(Updates with information from sources, background, details)
By Erwin Seba
PORT ARTHUR, Texas, Aug 19 (Reuters) - A fire at the largest
oil refinery in the United States has knocked out more than half
of its output for at least two weeks, the latest in a string of
mishaps following a $10-billion expansion at the Motiva plant in
Port Arthur, Texas.
Royal Dutch Shell Plc - which owns the refinery
with Saudi Aramco - said production was crimped after
the fire on Saturday, the second in a week, caused reductions
and shutdowns at the 600,000 barrel-per-day (bpd) plant.
Despite the outage, the U.S. Gulf Coast refined oil markets
had a muted reaction. U.S. Gulf Coast gasoline and ultra-low
sulfur diesel prices relative to the New York Mercantile
Exchange barely rose on Monday because the region is well
Sources familiar with work at the plant said on Monday the
fire broke out in a hydrocracker unit next to the largest of the
refinery's three crude distillation units, known as VPS-5.
The 325,000 bpd VPS-5 unit will be out of production for at
least two weeks. It was placed on warm circulation on Sunday
because of the hydrocracker shutdown. The VPS-5's vacuum section
produces a large volume of vacuum gasoil, which the neighboring
hydrocracker refines into motor fuel.
A refining unit on warm circulation is kept at high
operating temperatures continues to have oil circulating through
it, but does not produce.
The 110,000 bpd naphtha hydrotreater was also shut briefly
but was restarted Sunday night, said energy industry
intelligence service Genscape.
The sources said the 75,000 bpd hydrocracker, which boosts
output of motor fuel by refining feedstocks under high pressure
with hydrogen, was shut by fire which damaged communication
lines and instrumentation needed to run the unit.
The hydrocracker's production sections were not damaged by
"Several units that are integrated to this will run
at reduced rates and others are being shut down," while repairs
are underway, Shell spokeswoman Kimberly Windon said.
Windon added there were no related injuries at the plant,
which has about 3.4 percent of U.S. refining capacity.
The sources said refinery managers spoke of their
frustration on Monday with the problems that have plagued the
expanded refinery since it began operating in late April 2012.
"It was a bad weekend for us," said one source. "We're all
feeling snake-bit. It just seems like we get up and going and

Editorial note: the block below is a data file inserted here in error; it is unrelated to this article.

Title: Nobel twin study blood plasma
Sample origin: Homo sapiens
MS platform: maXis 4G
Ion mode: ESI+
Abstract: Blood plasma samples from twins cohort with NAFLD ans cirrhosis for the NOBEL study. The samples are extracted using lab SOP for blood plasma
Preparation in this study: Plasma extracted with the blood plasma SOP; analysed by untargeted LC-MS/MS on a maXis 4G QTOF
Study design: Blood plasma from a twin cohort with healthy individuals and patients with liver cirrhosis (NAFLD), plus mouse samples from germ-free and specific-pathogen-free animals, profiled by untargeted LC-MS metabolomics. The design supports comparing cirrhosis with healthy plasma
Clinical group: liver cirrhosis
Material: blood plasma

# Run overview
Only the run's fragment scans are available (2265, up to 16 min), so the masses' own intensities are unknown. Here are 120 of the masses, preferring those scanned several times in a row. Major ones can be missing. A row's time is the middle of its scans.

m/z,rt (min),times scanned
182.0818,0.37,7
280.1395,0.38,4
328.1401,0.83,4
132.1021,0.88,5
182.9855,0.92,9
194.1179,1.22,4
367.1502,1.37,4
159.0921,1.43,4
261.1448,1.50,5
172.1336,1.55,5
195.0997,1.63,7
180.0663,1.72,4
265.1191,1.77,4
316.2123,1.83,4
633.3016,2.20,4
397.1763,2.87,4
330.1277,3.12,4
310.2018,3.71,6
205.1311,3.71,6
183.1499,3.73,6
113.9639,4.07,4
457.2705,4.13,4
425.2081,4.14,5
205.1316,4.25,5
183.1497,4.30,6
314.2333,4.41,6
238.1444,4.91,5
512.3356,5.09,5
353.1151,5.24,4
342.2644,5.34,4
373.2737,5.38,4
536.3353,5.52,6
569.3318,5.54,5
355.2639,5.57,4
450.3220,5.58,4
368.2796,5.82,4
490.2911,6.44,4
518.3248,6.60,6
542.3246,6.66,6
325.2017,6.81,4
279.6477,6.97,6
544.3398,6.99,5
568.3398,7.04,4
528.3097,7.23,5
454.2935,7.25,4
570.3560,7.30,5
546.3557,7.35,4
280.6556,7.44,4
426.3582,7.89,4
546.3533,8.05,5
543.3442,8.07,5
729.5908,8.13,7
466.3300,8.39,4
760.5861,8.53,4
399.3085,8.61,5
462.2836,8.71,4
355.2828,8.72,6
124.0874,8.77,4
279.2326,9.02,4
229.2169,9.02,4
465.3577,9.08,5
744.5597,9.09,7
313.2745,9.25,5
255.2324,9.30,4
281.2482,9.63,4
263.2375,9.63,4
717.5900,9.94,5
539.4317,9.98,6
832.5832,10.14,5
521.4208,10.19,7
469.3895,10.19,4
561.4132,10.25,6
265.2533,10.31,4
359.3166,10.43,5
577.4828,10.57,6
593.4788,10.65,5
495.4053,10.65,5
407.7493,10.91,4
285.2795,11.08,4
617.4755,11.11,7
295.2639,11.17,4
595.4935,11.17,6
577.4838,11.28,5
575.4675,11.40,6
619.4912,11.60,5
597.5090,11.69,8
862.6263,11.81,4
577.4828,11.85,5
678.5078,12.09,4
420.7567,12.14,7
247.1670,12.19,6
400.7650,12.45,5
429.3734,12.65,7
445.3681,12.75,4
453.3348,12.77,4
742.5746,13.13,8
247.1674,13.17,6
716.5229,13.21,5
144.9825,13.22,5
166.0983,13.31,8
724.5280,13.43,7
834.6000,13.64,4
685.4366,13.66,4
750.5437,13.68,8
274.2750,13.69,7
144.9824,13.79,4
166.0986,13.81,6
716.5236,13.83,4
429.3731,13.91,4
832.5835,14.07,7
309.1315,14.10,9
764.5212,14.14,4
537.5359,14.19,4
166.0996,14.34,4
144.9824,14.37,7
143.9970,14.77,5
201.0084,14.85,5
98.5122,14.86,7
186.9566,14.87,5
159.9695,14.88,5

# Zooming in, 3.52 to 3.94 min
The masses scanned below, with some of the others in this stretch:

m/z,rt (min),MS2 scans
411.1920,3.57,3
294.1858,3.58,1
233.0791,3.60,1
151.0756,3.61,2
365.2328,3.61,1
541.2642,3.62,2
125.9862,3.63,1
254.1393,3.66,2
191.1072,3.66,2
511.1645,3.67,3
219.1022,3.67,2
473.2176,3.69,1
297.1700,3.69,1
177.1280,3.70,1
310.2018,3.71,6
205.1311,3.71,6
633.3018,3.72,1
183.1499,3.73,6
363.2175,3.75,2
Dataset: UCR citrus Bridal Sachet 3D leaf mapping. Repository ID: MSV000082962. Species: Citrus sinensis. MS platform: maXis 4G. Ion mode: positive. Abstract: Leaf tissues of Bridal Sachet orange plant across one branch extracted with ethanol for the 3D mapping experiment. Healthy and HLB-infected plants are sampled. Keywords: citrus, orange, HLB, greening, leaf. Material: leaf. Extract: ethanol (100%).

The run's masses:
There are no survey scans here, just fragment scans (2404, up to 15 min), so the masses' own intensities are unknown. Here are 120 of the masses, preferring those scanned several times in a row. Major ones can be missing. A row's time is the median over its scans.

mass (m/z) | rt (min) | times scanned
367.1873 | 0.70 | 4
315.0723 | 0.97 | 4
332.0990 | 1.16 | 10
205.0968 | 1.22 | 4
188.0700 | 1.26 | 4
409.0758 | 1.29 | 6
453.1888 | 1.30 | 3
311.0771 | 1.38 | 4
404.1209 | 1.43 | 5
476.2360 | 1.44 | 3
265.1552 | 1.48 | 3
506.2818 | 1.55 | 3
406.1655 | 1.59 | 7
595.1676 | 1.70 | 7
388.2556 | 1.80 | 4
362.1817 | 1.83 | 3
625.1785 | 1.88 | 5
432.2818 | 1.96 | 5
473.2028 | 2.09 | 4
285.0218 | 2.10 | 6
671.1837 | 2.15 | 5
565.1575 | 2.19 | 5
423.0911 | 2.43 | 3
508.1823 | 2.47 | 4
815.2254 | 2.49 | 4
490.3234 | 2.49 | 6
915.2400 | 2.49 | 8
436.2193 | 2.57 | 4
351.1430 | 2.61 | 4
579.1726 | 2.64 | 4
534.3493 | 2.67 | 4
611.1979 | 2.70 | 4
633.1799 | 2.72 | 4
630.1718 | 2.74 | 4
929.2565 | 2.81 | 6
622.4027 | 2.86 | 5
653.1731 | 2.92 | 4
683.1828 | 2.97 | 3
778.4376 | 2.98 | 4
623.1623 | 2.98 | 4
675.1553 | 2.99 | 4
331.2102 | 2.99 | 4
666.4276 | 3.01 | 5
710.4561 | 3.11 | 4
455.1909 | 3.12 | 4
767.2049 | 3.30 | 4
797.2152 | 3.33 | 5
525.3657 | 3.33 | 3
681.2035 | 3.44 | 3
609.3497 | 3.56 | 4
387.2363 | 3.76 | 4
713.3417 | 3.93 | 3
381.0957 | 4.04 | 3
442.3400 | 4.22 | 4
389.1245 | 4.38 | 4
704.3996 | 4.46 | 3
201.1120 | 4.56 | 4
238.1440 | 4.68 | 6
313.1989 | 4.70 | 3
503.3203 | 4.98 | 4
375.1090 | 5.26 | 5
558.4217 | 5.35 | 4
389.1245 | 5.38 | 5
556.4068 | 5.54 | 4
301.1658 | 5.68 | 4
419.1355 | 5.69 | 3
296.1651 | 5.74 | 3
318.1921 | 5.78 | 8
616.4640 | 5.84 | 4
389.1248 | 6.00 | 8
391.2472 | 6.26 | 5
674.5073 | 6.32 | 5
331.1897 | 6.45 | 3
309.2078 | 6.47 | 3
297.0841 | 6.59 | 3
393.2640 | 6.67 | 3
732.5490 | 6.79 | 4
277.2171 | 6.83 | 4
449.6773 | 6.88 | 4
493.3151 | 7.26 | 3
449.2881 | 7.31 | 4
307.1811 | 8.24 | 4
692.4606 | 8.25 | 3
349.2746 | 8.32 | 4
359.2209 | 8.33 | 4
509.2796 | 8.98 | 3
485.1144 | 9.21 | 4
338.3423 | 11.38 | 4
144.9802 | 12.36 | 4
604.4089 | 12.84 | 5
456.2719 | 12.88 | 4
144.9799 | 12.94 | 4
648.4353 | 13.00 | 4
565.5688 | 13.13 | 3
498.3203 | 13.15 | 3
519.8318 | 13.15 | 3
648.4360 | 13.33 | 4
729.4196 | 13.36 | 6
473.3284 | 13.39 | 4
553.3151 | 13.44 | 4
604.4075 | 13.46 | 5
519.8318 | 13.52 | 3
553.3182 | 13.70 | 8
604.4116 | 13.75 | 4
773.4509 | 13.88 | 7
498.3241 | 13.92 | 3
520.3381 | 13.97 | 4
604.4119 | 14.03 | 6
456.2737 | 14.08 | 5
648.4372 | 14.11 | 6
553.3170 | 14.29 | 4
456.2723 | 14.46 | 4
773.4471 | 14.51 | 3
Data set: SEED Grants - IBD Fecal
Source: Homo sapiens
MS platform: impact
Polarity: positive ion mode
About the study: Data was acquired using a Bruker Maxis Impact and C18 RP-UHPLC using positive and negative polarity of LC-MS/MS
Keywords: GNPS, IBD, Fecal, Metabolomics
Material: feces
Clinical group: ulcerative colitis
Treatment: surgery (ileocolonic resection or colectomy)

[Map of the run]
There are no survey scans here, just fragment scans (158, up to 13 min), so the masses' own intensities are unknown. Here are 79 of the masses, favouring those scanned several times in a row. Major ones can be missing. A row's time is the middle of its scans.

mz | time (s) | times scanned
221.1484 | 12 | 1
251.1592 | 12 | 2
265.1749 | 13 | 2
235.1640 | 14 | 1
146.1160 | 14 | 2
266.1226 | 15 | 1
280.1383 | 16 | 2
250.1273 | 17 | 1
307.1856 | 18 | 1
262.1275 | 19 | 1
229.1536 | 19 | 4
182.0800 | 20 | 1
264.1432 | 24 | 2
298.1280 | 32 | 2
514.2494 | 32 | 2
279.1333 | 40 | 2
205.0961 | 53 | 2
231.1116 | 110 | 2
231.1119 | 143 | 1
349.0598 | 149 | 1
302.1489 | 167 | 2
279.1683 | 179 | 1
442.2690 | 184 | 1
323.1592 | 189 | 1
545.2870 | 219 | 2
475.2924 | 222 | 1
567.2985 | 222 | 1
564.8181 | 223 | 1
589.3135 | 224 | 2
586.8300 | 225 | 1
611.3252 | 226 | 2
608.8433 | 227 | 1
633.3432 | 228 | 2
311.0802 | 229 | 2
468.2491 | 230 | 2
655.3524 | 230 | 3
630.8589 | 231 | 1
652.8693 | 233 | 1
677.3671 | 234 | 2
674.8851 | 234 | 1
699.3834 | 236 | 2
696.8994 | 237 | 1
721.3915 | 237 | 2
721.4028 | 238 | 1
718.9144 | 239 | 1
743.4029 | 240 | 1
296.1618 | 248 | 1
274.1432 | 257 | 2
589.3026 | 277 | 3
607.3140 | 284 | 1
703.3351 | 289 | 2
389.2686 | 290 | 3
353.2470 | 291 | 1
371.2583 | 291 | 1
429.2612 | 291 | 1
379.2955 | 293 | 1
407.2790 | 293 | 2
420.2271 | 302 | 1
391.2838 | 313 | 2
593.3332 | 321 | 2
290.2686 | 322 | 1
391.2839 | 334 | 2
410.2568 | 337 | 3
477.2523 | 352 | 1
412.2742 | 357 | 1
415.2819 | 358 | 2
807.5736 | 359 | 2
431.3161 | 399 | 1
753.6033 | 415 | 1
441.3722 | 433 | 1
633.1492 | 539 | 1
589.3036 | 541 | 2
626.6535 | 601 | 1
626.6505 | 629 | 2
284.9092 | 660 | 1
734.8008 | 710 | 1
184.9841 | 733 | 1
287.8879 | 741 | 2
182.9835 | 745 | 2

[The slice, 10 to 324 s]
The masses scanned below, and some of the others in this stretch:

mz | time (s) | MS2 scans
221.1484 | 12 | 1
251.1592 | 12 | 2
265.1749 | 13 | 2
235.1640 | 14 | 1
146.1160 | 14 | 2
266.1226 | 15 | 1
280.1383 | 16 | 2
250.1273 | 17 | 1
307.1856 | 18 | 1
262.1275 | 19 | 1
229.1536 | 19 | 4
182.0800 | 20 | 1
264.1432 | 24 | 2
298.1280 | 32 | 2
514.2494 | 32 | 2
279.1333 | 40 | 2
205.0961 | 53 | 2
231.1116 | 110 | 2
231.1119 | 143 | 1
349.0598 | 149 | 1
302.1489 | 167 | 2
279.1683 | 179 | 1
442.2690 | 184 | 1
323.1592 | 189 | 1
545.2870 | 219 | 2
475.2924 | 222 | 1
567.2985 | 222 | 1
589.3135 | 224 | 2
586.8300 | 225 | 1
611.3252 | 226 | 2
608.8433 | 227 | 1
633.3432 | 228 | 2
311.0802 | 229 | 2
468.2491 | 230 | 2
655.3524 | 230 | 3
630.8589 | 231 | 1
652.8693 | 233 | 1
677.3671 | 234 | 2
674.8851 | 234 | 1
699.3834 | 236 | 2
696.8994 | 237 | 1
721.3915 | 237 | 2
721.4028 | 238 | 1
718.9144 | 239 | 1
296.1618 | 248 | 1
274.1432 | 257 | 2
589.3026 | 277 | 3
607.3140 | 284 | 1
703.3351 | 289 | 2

then something else goes wrong."
SERIES OF SETBACKS
The weekend fire was the latest in a series of setbacks at
the refinery, where the VPS-5 crude distillation unit (CDU) is
expected to run up to 75,000 bpd below capacity for more than a
year due to a piping issue.
The CDU has been beset by vibration problems when Motiva
attempted to run it at or near its full capacity, Reuters
exclusively reported on Friday.
The company may shut the crude unit in fall 2014 to fix the
persistant vibration problems, sources told Reuters on Friday.
The unit has been running at reduced rates ranging between
250,000 bpd and 285,000 bpd since it restarted production early
The CDU was damaged about a month after initial start-up
following five years of construction by a chemical leak in June
2012 that caused seven and a half months of work and delays.
A week ago, a blaze shut the sulfur recovery unit and led to
a reduction in refinery production at the plant. The sulfur unit
is slated to be down for two to three weeks.
In that incident, a hole 5-feet long (1.5 meters) and 1-foot
wide (30.5 centimeters) was melted in the side of the unit that
removes sulfur from hydrogen sulfide gas produced in the
refining of crude oil into motor fuels.
"It is not unusual for a sulfur unit to have problems,
especially at the biggest refinery in the United States. It is a
bad place to have an issue because once it's shut down you'll
have to shut other units like hydrotreaters that feed into it,"
said John Auers, refinery specialist with Turner, Mason &
Company in Dallas.
(Additional reporting by Selam Gebrekidan in new York and
Kristen Hays in Houston; Editing by Terry Wade and Andrew Hay)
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